The transformation of ‘anti-Semitism’

In recent years, right-wing Israeli political leaders and their supporters have warned of the rise of a “new anti-Semitism”, rife across Europe and in left-wing political circles. The new anti-Semites are critics of Israel. They don’t target Jews; they target the Jewish state. (I say “they” but of course I should say “we” because I too would surely be branded as being among the ranks of this hateful group.)

Still, this term “new anti-Semitism” hasn’t really caught on. Instead, something much more significant has happened: the term “anti-Semitic” has taken on new meaning not because it actually has a new meaning but because what it signals has become more important than what it targets.

Glenn Greenwald warns that those who so freely scream “anti-Semite” are “cheapening and trivializing ‘anti-semitism’ to the point of irrelevance.”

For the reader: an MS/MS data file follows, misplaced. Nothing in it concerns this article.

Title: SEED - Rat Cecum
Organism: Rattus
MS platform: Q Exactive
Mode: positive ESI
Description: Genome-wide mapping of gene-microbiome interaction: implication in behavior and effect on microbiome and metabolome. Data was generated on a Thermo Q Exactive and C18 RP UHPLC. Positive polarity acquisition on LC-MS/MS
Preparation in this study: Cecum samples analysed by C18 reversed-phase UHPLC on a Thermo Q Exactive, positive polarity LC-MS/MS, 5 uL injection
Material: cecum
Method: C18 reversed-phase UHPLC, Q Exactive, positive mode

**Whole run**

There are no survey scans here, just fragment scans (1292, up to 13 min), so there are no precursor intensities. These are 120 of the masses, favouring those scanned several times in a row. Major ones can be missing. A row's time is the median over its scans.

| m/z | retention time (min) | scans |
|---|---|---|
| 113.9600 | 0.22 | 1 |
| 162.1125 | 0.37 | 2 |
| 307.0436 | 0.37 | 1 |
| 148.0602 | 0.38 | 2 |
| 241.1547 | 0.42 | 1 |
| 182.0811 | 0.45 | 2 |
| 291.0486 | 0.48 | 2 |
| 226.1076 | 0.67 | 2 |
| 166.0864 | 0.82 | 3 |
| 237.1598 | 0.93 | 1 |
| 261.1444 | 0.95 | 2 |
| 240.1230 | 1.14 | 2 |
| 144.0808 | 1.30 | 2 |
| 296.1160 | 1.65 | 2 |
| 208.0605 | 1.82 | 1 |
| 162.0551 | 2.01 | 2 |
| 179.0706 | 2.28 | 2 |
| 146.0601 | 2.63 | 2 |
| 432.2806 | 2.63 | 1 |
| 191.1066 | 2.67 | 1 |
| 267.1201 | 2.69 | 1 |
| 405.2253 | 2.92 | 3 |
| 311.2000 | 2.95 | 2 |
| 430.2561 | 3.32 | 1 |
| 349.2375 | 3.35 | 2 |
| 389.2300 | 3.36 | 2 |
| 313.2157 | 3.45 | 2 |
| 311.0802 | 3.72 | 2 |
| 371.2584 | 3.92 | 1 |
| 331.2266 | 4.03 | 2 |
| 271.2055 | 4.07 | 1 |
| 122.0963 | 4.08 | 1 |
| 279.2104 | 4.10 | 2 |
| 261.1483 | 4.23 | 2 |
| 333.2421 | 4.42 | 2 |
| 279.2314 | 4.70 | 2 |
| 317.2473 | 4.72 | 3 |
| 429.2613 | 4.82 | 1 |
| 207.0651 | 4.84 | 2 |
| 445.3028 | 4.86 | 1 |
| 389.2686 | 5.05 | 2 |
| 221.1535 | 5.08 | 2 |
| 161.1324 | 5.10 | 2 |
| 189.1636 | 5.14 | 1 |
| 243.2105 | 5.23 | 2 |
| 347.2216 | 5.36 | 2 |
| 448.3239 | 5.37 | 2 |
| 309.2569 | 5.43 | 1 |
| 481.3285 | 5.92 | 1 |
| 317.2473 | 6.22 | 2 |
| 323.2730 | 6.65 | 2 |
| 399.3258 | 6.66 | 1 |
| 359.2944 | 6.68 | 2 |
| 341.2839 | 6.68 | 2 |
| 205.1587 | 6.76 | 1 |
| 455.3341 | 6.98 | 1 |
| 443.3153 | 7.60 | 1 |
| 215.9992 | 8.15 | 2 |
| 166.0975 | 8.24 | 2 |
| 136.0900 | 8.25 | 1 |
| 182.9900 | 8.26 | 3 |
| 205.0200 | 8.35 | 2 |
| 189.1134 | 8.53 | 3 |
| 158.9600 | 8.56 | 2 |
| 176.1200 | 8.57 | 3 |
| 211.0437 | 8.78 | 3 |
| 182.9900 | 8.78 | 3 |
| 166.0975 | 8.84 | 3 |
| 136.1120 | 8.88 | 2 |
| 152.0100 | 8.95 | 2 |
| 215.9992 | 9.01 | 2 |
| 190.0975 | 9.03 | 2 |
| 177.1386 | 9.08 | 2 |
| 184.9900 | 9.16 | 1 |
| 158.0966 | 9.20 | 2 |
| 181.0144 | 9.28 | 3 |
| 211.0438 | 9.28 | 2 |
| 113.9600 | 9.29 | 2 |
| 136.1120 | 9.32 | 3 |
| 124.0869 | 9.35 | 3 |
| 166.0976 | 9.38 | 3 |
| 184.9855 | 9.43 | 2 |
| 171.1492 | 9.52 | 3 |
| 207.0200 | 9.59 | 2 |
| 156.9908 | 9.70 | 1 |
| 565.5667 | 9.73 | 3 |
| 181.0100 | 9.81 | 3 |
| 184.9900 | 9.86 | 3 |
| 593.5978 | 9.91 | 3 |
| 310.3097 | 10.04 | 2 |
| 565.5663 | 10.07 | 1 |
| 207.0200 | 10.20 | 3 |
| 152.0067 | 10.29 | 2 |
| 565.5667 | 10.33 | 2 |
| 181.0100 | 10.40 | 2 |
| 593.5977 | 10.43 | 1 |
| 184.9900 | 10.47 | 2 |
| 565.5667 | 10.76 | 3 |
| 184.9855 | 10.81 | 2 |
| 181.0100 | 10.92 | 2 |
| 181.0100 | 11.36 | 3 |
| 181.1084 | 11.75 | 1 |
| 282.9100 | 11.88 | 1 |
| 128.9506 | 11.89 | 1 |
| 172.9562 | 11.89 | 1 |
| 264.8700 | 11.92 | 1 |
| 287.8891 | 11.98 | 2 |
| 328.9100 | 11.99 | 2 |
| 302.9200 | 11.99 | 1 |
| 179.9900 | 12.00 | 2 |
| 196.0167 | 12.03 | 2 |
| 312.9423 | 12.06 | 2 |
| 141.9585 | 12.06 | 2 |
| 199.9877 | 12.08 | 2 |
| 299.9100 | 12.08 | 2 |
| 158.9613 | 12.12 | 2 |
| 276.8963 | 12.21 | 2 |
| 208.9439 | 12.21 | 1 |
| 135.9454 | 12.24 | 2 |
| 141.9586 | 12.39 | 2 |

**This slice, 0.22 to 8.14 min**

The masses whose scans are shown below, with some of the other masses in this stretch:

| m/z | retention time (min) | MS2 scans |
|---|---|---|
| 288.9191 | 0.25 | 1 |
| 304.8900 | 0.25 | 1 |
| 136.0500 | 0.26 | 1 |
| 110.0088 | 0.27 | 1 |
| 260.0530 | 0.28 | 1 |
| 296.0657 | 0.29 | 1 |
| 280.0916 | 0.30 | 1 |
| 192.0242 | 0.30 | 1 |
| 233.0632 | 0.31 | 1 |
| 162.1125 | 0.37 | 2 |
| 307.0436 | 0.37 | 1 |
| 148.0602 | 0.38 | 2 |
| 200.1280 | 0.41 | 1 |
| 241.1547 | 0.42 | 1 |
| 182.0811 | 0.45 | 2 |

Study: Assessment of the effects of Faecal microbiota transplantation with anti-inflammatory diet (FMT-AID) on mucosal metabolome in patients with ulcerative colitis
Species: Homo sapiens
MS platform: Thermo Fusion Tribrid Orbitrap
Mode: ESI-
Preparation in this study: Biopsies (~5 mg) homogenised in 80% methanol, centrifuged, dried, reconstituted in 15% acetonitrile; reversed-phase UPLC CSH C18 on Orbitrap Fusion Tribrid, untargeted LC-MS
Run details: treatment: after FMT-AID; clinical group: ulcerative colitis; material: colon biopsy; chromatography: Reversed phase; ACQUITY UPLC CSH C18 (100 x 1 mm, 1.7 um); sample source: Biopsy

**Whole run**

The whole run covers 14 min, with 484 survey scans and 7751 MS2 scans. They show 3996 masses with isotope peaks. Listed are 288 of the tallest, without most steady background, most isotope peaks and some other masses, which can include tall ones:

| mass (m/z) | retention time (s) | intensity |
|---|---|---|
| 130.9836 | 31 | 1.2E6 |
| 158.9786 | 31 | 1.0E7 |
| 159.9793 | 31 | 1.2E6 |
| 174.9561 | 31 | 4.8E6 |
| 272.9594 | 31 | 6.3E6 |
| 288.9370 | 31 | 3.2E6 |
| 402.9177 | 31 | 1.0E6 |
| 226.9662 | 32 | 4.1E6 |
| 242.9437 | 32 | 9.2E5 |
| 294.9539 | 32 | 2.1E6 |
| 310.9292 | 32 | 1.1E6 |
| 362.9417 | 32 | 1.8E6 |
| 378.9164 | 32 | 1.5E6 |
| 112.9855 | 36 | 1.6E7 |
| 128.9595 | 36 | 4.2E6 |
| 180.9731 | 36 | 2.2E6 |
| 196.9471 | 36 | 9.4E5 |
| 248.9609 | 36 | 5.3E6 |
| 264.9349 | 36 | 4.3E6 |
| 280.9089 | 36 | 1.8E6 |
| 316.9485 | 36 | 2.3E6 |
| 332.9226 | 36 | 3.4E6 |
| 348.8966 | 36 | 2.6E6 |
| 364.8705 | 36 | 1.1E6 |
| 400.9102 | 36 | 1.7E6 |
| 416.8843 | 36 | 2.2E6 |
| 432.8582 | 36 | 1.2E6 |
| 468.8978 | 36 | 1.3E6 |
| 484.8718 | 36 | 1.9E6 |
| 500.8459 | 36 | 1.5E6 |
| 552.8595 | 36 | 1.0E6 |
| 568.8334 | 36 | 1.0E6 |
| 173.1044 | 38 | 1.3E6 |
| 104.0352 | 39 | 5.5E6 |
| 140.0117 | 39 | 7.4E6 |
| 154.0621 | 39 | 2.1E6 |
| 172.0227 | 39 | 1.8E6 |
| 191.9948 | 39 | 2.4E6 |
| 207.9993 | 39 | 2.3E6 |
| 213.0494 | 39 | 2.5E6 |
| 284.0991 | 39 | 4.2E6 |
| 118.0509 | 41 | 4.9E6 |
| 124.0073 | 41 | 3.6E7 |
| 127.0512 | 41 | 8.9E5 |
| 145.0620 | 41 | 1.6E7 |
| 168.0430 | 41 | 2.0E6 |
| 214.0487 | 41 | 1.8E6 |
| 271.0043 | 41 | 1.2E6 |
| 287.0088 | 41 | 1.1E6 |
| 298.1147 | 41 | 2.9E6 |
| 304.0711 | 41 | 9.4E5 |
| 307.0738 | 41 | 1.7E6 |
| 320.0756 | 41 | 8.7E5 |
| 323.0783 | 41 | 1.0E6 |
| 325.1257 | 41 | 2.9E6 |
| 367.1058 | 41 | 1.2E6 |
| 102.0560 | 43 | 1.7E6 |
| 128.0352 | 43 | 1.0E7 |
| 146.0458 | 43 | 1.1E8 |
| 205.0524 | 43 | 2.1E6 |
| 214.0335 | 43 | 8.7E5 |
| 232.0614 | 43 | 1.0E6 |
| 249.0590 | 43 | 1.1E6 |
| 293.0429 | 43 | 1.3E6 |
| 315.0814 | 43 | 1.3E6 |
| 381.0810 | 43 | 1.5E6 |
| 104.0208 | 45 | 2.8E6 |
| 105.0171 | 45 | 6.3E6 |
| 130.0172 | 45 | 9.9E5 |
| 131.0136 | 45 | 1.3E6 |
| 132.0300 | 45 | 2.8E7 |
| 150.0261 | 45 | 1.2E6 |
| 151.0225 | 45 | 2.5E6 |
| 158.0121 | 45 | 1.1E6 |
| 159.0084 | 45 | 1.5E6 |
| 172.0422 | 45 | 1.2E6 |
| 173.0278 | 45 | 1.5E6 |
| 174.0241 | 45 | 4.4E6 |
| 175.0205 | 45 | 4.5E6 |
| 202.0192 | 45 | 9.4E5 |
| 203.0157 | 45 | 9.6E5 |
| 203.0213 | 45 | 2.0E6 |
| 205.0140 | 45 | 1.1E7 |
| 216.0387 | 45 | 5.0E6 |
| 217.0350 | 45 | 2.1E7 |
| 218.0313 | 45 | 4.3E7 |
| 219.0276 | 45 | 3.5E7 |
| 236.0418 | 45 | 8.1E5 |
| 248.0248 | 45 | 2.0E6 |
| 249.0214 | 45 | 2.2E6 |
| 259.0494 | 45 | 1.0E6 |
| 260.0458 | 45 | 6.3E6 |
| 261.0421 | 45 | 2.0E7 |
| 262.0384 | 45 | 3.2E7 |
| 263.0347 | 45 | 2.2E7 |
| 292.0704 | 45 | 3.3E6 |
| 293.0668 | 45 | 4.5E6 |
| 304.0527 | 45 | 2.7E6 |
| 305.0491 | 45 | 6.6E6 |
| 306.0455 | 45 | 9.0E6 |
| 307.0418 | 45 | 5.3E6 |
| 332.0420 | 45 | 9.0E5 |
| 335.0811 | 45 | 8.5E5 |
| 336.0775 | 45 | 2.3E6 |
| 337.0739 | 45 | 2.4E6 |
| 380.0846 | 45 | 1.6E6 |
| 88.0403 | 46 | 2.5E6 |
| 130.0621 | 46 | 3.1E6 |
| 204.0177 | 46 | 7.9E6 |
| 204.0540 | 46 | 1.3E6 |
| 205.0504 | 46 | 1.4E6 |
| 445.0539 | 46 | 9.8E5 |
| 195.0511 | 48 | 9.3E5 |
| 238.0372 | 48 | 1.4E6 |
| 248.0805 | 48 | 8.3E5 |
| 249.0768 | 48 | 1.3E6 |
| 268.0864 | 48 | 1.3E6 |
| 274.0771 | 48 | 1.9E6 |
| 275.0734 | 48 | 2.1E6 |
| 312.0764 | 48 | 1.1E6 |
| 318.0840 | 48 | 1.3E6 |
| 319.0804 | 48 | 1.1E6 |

Joe Klein has called on his friend Leon Wieseltier to apologize to Andrew Sullivan for suggesting that the latter had shown “venomous hostility toward Israel and Jews.” Wieseltier didn’t use the word anti-Semite, but the insinuation was transparent.

A shift has indeed taken place and it is not merely that the charge of anti-Semitism has become so overused that it is losing its meaning, it is this:

The new anti-Semitism does not identify expanding ranks of Jew-haters; it signals a new class of hysterical and hateful Jews.

Anti-Semitism no longer points at its intended target; it points at itself.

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